Early Notables of the Beavan family (pre 1700)
Prominent amongst the family during the late Middle Ages was Silvanus Bevan (1691-1765), Welsh apothecary, who founded the firm Allen & Hanburys; William Bevan, Pen-y-Coed; and Francis Bevans (died 1602) an English lawyer and Principal of Jesus College, Oxford from 1586 to 1602.
Elway Bevin was an eminent theoretical and practical musician, the date of whose birth is unknown. He was of Welsh extraction, and received his musical education under Tallis. According to Wood (Ashmole MS. 8568, 106) he was...
Another 78 words (6 lines of text) are included under the topic Early Beavan Notables in all our PDF Extended History products and printed products wherever possible.
| Beavan migration to Australia ||+|
Emigration to Australia
followed the First Fleets
of convicts, tradespeople and early settlers. Early immigrants include:
Beavan Settlers in Australia in the 19th Century
- Mr. John Beavan, English convict who was convicted in Hereford, Herefordshire, England for life, transported aboard the "Atlas" on 16th January 1816, arriving in New South Wales, Australia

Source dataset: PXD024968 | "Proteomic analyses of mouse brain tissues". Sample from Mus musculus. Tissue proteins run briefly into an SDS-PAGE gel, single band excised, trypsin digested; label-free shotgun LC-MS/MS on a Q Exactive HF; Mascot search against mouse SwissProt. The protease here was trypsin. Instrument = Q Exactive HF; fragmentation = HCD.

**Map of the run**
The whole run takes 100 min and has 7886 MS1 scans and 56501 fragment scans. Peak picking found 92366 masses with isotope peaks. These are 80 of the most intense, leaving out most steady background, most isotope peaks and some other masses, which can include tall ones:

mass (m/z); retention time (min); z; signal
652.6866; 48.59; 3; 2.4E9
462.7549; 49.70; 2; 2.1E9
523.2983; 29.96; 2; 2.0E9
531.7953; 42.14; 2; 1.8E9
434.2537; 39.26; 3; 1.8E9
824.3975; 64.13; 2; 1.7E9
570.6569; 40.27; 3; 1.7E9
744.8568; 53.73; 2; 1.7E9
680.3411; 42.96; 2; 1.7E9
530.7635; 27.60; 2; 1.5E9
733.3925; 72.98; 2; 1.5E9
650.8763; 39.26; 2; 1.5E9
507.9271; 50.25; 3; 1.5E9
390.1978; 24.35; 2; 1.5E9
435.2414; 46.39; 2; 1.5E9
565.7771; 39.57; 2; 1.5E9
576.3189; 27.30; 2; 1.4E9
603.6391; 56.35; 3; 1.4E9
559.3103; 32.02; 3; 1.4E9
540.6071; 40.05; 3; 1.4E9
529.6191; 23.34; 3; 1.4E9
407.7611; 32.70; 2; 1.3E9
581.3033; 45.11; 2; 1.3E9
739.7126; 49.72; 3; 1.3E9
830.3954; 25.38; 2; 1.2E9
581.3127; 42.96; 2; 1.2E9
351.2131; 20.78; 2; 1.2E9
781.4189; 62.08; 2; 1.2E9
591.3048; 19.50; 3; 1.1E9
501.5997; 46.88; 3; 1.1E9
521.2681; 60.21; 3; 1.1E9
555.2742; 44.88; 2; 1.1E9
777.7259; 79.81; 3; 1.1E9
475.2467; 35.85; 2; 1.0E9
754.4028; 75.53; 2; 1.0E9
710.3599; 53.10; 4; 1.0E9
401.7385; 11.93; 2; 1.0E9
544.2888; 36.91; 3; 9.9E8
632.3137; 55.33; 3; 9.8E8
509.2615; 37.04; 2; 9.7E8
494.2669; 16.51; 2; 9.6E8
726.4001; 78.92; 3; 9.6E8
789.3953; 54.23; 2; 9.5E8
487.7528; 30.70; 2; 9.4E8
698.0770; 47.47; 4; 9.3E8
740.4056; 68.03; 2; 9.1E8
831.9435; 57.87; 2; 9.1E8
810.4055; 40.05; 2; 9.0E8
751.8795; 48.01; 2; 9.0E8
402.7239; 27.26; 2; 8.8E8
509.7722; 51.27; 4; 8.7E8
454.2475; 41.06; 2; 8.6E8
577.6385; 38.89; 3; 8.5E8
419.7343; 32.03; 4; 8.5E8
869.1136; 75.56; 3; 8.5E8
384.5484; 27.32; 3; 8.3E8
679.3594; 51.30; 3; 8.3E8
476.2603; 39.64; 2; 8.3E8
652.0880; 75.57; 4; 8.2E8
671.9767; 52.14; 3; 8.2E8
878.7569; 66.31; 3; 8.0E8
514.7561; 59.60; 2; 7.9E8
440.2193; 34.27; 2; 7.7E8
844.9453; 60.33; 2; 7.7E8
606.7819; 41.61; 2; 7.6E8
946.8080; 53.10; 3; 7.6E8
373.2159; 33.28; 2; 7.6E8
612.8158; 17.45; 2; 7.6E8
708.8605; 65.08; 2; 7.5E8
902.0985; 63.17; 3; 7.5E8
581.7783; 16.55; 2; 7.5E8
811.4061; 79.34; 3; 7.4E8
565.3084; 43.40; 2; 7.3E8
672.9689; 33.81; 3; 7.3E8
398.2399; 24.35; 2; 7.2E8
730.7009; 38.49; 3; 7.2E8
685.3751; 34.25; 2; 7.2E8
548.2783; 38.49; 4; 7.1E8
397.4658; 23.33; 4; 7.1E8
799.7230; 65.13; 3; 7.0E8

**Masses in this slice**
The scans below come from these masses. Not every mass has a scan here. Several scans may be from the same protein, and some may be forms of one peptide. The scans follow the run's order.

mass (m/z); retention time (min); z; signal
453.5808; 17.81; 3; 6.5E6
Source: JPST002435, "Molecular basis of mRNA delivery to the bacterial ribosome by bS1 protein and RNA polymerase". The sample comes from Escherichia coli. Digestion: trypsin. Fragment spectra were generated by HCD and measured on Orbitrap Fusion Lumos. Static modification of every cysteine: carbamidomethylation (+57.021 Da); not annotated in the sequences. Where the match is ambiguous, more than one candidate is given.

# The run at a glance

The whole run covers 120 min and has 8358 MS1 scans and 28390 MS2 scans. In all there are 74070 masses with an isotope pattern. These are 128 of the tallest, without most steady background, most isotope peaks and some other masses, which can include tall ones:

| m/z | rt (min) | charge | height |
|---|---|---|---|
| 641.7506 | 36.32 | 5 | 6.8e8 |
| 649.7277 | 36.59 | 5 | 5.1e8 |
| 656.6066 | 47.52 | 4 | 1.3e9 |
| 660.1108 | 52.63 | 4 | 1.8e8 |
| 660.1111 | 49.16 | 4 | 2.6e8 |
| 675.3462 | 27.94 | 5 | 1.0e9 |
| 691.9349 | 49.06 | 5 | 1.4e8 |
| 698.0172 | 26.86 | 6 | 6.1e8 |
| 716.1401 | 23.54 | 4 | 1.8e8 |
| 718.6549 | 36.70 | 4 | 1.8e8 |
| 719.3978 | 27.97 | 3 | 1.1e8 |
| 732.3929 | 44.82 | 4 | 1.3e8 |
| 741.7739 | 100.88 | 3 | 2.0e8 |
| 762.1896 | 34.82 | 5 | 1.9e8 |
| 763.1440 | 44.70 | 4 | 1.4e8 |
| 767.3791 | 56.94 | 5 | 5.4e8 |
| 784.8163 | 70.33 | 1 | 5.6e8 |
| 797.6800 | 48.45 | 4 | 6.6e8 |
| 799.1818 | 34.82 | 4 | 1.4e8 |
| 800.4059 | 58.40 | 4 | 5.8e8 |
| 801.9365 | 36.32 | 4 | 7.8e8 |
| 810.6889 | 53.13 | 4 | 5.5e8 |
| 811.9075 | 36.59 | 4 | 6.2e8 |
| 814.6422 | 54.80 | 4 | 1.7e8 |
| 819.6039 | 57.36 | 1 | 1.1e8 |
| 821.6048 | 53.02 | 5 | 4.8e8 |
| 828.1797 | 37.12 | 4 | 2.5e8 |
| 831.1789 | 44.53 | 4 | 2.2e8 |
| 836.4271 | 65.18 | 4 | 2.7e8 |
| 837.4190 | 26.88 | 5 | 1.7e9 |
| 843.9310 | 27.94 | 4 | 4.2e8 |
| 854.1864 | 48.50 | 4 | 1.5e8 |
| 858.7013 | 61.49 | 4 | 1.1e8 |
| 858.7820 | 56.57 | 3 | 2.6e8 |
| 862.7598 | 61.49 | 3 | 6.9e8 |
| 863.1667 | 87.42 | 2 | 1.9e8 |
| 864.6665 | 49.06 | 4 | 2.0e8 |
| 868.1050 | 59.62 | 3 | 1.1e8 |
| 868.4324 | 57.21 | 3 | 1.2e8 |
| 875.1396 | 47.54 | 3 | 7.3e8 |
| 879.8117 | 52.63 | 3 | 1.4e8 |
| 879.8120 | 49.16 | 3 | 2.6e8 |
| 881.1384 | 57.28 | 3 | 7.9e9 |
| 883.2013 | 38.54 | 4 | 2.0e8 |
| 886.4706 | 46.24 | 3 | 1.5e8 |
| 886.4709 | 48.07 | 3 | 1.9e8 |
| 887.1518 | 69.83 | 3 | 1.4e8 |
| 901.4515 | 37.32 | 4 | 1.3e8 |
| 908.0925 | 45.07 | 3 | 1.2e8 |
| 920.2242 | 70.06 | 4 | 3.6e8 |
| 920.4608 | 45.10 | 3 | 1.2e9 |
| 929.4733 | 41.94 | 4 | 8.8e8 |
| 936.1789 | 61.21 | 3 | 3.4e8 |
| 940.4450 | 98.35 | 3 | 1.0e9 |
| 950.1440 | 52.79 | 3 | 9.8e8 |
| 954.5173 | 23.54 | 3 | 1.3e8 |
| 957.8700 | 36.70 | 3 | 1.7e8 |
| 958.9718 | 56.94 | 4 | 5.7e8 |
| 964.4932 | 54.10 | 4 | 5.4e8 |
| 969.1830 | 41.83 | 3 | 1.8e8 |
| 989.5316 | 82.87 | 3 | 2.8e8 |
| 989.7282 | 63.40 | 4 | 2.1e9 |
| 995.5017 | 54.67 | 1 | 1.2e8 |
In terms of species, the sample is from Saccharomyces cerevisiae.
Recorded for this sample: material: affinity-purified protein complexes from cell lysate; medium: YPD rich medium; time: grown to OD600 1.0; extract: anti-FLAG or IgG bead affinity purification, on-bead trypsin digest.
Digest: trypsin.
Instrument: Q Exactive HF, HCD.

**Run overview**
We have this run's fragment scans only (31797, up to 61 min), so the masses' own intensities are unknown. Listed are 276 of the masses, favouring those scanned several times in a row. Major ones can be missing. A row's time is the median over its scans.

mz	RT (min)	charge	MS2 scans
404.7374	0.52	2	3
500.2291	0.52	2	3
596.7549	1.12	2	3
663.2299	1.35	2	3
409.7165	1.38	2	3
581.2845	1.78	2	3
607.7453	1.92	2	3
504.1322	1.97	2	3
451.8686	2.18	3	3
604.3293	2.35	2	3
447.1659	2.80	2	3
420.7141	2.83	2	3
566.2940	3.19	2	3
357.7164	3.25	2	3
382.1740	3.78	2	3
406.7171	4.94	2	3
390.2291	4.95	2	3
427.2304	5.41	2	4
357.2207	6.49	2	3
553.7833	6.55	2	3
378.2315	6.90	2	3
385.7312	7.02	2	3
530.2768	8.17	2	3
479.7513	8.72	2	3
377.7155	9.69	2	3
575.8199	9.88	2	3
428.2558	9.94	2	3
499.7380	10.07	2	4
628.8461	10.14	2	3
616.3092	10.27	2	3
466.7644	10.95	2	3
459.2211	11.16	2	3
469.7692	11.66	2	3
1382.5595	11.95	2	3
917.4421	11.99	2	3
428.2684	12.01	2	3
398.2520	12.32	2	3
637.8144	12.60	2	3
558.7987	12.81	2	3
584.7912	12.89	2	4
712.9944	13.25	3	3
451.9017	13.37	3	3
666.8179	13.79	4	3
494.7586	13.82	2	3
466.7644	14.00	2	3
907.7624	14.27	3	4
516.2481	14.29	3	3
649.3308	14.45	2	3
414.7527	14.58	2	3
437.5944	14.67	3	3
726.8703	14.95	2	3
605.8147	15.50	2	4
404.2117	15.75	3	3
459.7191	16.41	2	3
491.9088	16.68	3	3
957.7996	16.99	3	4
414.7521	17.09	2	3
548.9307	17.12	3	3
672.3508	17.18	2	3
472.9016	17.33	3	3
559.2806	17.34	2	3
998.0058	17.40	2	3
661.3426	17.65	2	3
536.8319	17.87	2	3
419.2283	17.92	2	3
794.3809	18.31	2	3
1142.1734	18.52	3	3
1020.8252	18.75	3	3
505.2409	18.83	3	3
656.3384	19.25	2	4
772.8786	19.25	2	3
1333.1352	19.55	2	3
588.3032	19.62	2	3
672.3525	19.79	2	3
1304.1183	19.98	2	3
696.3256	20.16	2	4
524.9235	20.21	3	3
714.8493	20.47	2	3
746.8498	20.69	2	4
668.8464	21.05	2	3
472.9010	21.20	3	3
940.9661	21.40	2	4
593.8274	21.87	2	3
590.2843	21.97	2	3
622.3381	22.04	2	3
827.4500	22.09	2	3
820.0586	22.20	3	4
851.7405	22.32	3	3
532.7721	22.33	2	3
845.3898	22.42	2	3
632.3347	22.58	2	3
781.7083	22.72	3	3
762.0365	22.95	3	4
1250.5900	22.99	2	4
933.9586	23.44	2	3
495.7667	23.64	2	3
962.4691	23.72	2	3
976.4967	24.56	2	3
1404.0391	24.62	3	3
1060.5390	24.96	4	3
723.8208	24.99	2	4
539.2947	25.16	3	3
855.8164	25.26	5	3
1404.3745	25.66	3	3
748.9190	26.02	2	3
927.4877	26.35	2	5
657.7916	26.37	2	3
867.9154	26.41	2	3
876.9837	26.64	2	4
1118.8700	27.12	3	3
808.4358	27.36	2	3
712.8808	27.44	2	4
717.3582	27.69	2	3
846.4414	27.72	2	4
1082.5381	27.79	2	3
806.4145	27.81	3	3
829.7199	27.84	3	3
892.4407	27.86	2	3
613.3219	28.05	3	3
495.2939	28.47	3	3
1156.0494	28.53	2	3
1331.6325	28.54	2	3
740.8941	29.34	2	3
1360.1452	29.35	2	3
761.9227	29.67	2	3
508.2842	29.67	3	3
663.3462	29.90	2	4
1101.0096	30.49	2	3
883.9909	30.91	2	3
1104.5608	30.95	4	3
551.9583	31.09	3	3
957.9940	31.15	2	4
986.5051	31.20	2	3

- John Beavan, English convict from Middlesex, who was transported aboard the "Andromeda" on November 13, 1832, settling in New South Wales, Australia 
- Mr. Henry Beavan, (b. 1820), aged 15, English publican who was convicted in Hereford, Herefordshire, England for life for house breaking, transported aboard the "Aurora" on 18th June 1835, arriving in Tasmania (Van Diemen's Land), he died in 1874 
| Beavan migration to New Zealand ||+|
Emigration to New Zealand followed in the footsteps of the European explorers, such as Captain Cook (1769-70): first came sealers, whalers, missionaries, and traders. By 1838, the British New Zealand Company had begun buying land from the Maori tribes, and selling it to settlers, and, after the Treaty of Waitangi in 1840, many British families set out on the arduous six month journey from Britain to Aotearoa to start a new life. Early immigrants include:
Beavan Settlers in New Zealand in the 19th Century
- Miss Sophia Beavan, (b. 1830), aged 33, British miliner travelling from Gravesend aboard the ship "Lancashire Witch" arriving in Lyttelton, Christchurch, South Island, New Zealand on 13th October 1863 
- R. Beavan, who arrived in Auckland, New Zealand aboard the ship "Viscount Canning" in 1865
|Contemporary Notables of the name Beavan (post 1700) ||+|
- Blake William Beavan (b. 1989), American Major League Baseball pitcher, recipient of the Youth Player of the Year Award (2006)